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Abstract #4902

Calculation of 10g average SAR via inversion of the heat equation using MRI Thermometry and Thermal Property Measurements

Leeor Alon 1,2 , Gene Cho 1,2 , Leslie F. Greengard 3 , Ricardo Otazo 1,2 , Daniel K. Sodickson 1,2 , and Cem M. Deniz 1,2

1 Department of Radiology, Bernard and Irene Schwartz Center for Biomedical Imaging, New York University School of Medicine, New York, NY, United States, 2 Sackler Institute of Graduate Biomedical Sciences, New York University School of Medicine, New York, NY, United States, 3 Courant Institute of Mathematical Sciences, New York University, NY, United States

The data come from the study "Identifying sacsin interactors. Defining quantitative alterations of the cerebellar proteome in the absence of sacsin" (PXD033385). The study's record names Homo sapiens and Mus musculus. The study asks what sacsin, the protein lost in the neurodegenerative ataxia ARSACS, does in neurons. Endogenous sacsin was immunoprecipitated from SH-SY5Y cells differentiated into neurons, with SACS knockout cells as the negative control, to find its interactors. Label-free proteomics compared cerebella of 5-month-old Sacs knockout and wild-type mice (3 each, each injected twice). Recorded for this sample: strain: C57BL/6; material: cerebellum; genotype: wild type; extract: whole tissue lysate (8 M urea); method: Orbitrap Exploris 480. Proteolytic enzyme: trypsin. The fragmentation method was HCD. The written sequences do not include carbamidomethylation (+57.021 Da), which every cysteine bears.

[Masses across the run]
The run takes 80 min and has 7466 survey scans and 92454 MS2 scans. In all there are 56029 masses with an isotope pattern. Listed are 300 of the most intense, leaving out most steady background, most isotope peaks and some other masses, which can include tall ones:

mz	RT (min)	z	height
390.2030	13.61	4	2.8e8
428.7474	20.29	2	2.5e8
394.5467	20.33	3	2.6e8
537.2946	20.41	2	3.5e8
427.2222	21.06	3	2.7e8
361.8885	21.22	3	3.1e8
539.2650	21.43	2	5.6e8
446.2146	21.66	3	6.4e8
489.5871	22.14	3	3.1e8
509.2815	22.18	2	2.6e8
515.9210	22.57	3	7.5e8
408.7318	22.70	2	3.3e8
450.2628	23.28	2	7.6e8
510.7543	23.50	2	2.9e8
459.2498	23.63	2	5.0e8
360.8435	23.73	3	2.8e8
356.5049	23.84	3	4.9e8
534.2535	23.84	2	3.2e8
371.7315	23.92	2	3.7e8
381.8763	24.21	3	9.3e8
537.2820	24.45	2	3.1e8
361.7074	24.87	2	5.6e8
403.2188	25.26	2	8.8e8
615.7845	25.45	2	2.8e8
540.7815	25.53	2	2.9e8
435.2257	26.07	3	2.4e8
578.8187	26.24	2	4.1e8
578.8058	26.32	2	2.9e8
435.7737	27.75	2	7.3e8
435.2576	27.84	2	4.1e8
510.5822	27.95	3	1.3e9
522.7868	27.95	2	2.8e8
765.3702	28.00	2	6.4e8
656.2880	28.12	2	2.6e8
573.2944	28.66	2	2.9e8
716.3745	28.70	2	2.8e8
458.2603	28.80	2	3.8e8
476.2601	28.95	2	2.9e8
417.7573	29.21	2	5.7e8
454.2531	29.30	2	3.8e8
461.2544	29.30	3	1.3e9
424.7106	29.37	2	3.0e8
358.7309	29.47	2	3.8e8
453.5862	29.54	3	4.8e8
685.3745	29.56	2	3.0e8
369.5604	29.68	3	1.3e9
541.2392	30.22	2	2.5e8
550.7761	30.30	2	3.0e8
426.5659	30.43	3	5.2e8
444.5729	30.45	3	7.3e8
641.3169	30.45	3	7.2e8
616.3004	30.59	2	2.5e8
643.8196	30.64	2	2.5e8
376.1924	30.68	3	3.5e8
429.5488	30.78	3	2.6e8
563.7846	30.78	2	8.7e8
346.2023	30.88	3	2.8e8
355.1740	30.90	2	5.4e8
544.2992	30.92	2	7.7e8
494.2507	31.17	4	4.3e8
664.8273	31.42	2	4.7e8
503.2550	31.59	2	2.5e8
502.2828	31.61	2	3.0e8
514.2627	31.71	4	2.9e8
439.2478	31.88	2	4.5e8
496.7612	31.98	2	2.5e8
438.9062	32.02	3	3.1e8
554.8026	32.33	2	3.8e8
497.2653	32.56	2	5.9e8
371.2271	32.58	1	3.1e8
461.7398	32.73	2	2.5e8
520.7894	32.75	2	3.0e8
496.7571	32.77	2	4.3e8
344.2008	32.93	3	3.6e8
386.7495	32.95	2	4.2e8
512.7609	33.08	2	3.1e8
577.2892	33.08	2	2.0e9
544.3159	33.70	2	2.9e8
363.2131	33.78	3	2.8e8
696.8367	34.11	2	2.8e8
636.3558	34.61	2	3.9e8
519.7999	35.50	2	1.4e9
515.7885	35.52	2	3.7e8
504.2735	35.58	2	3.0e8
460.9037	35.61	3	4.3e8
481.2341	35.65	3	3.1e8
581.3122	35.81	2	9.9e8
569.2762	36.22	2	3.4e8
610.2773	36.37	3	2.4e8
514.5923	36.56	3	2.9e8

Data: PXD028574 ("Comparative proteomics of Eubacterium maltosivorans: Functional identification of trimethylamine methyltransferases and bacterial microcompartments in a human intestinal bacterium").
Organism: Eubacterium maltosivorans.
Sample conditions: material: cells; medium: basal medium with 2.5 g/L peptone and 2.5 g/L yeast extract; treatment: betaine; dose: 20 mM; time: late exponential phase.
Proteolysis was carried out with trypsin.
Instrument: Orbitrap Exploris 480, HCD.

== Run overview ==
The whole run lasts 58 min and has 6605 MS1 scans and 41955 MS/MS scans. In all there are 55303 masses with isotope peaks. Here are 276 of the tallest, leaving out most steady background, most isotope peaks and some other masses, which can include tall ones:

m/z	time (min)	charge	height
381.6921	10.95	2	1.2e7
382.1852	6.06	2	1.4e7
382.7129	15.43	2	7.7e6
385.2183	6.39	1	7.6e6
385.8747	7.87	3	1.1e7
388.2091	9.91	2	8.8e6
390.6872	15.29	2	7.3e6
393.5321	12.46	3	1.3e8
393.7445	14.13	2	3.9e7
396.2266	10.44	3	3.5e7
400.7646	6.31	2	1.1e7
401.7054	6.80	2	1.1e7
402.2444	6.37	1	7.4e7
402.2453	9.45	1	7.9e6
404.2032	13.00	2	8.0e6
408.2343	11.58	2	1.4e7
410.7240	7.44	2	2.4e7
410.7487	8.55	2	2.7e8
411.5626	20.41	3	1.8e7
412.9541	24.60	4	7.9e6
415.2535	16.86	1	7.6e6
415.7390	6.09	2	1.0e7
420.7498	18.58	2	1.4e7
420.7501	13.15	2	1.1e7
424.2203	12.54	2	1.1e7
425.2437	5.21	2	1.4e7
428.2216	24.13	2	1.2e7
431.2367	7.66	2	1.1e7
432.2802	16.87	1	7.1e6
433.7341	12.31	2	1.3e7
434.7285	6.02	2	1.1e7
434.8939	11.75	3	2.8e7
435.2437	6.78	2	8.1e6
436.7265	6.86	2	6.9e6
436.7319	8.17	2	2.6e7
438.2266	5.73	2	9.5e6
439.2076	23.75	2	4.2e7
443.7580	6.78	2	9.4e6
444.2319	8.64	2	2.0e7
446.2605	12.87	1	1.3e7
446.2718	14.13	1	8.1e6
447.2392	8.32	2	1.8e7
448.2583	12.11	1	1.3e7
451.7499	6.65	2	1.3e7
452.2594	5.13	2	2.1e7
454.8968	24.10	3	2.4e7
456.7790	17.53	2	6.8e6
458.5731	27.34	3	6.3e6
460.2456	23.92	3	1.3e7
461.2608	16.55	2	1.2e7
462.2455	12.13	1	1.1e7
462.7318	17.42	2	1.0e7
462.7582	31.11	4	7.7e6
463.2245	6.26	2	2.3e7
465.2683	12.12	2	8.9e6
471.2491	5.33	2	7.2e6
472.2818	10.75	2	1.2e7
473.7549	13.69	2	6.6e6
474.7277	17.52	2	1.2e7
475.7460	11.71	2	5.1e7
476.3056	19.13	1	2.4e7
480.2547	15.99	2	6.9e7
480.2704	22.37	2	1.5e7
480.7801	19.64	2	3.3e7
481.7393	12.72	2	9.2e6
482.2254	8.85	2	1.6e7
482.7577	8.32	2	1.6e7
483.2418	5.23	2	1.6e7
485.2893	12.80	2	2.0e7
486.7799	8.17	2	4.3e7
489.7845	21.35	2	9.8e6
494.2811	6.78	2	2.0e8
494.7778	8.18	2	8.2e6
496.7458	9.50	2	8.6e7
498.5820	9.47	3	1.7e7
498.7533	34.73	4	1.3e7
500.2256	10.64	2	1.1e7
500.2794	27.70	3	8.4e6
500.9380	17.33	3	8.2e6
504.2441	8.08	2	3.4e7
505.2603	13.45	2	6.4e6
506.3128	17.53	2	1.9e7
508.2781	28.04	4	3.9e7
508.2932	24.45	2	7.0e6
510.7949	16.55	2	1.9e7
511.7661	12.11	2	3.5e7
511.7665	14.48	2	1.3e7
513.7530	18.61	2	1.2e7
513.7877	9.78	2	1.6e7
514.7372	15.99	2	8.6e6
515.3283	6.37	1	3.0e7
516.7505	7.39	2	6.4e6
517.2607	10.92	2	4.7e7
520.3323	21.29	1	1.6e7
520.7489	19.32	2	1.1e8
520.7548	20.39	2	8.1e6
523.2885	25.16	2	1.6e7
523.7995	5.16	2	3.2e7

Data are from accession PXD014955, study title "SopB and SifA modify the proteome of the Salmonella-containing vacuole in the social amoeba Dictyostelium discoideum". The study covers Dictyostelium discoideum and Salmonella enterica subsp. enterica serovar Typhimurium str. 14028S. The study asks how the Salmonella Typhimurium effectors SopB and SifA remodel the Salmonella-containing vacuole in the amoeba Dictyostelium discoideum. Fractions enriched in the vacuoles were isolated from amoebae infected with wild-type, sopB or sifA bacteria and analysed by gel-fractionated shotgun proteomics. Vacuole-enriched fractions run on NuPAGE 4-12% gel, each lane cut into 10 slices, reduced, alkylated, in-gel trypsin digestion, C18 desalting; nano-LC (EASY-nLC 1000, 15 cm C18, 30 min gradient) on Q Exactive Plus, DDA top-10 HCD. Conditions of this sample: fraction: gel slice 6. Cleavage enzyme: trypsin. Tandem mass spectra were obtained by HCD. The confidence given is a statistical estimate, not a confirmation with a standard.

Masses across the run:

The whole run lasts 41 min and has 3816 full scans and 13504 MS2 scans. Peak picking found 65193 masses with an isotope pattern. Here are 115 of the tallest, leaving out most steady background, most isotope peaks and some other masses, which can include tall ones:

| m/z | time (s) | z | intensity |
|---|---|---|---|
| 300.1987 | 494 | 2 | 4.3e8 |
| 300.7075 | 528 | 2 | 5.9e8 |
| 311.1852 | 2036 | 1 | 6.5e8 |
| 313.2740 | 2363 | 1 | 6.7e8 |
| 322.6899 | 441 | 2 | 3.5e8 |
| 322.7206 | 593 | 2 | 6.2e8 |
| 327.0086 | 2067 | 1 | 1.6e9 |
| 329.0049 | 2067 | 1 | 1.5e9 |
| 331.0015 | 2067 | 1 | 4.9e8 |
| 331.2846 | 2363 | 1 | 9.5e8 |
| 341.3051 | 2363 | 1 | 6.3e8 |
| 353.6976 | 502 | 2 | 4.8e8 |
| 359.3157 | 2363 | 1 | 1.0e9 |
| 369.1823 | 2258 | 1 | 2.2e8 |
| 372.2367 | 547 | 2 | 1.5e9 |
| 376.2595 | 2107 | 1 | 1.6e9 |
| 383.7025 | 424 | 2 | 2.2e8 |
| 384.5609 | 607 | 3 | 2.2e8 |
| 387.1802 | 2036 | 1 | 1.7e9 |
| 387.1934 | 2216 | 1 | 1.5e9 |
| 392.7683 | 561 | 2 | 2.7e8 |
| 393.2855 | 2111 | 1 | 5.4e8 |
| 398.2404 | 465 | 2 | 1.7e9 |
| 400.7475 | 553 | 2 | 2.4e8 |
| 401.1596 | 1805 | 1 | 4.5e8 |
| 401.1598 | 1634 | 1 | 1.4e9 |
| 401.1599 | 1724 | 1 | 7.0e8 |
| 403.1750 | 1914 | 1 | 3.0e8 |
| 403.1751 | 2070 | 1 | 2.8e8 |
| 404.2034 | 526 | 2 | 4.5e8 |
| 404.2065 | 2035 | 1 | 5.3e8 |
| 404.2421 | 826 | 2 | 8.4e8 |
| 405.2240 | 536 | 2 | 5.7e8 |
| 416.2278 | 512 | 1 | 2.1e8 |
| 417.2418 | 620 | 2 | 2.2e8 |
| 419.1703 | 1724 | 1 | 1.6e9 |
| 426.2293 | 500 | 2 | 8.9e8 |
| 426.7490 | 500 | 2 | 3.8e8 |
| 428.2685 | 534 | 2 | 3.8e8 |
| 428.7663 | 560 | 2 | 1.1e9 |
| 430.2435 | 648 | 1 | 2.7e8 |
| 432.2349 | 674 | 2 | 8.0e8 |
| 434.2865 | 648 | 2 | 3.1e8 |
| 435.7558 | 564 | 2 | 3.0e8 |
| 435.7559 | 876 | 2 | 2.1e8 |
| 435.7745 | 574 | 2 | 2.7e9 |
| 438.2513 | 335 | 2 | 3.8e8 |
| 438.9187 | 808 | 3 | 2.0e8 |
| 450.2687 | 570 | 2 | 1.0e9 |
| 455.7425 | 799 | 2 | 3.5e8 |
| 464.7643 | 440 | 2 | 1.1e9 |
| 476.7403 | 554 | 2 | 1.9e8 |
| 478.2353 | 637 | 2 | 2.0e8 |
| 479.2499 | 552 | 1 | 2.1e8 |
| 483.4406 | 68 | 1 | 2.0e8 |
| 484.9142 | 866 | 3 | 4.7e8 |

RF safety of MRI coils is often evaluated by conducting RF heating experiments on tissue mimicking phantoms inside the scanner room. Because of power delivery capabilities of RF amplifiers, long RF heating durations (>6 minutes) are required to create a temperature change that can be accurately detected by MR thermometry measurements. In such cases when the heating duration is long, conversion from temperature-change to SAR is nontrivial, since the heat-diffusion effect is prominent and direct scaling of the temperature change with heat capacity yields large 10g average SAR errors (~55% , shown as in this abstract ). In this work, a method for 3D calculation of 10g average SAR is presented via inversion of the heat equation using high-resolution 3D temperature maps and measured thermal properties of the phantom. The algorithm can be used to calculate 10g average SAR experimentally for limiting RF energy deposition from physical coils in the scanner room with small errors, %3.1.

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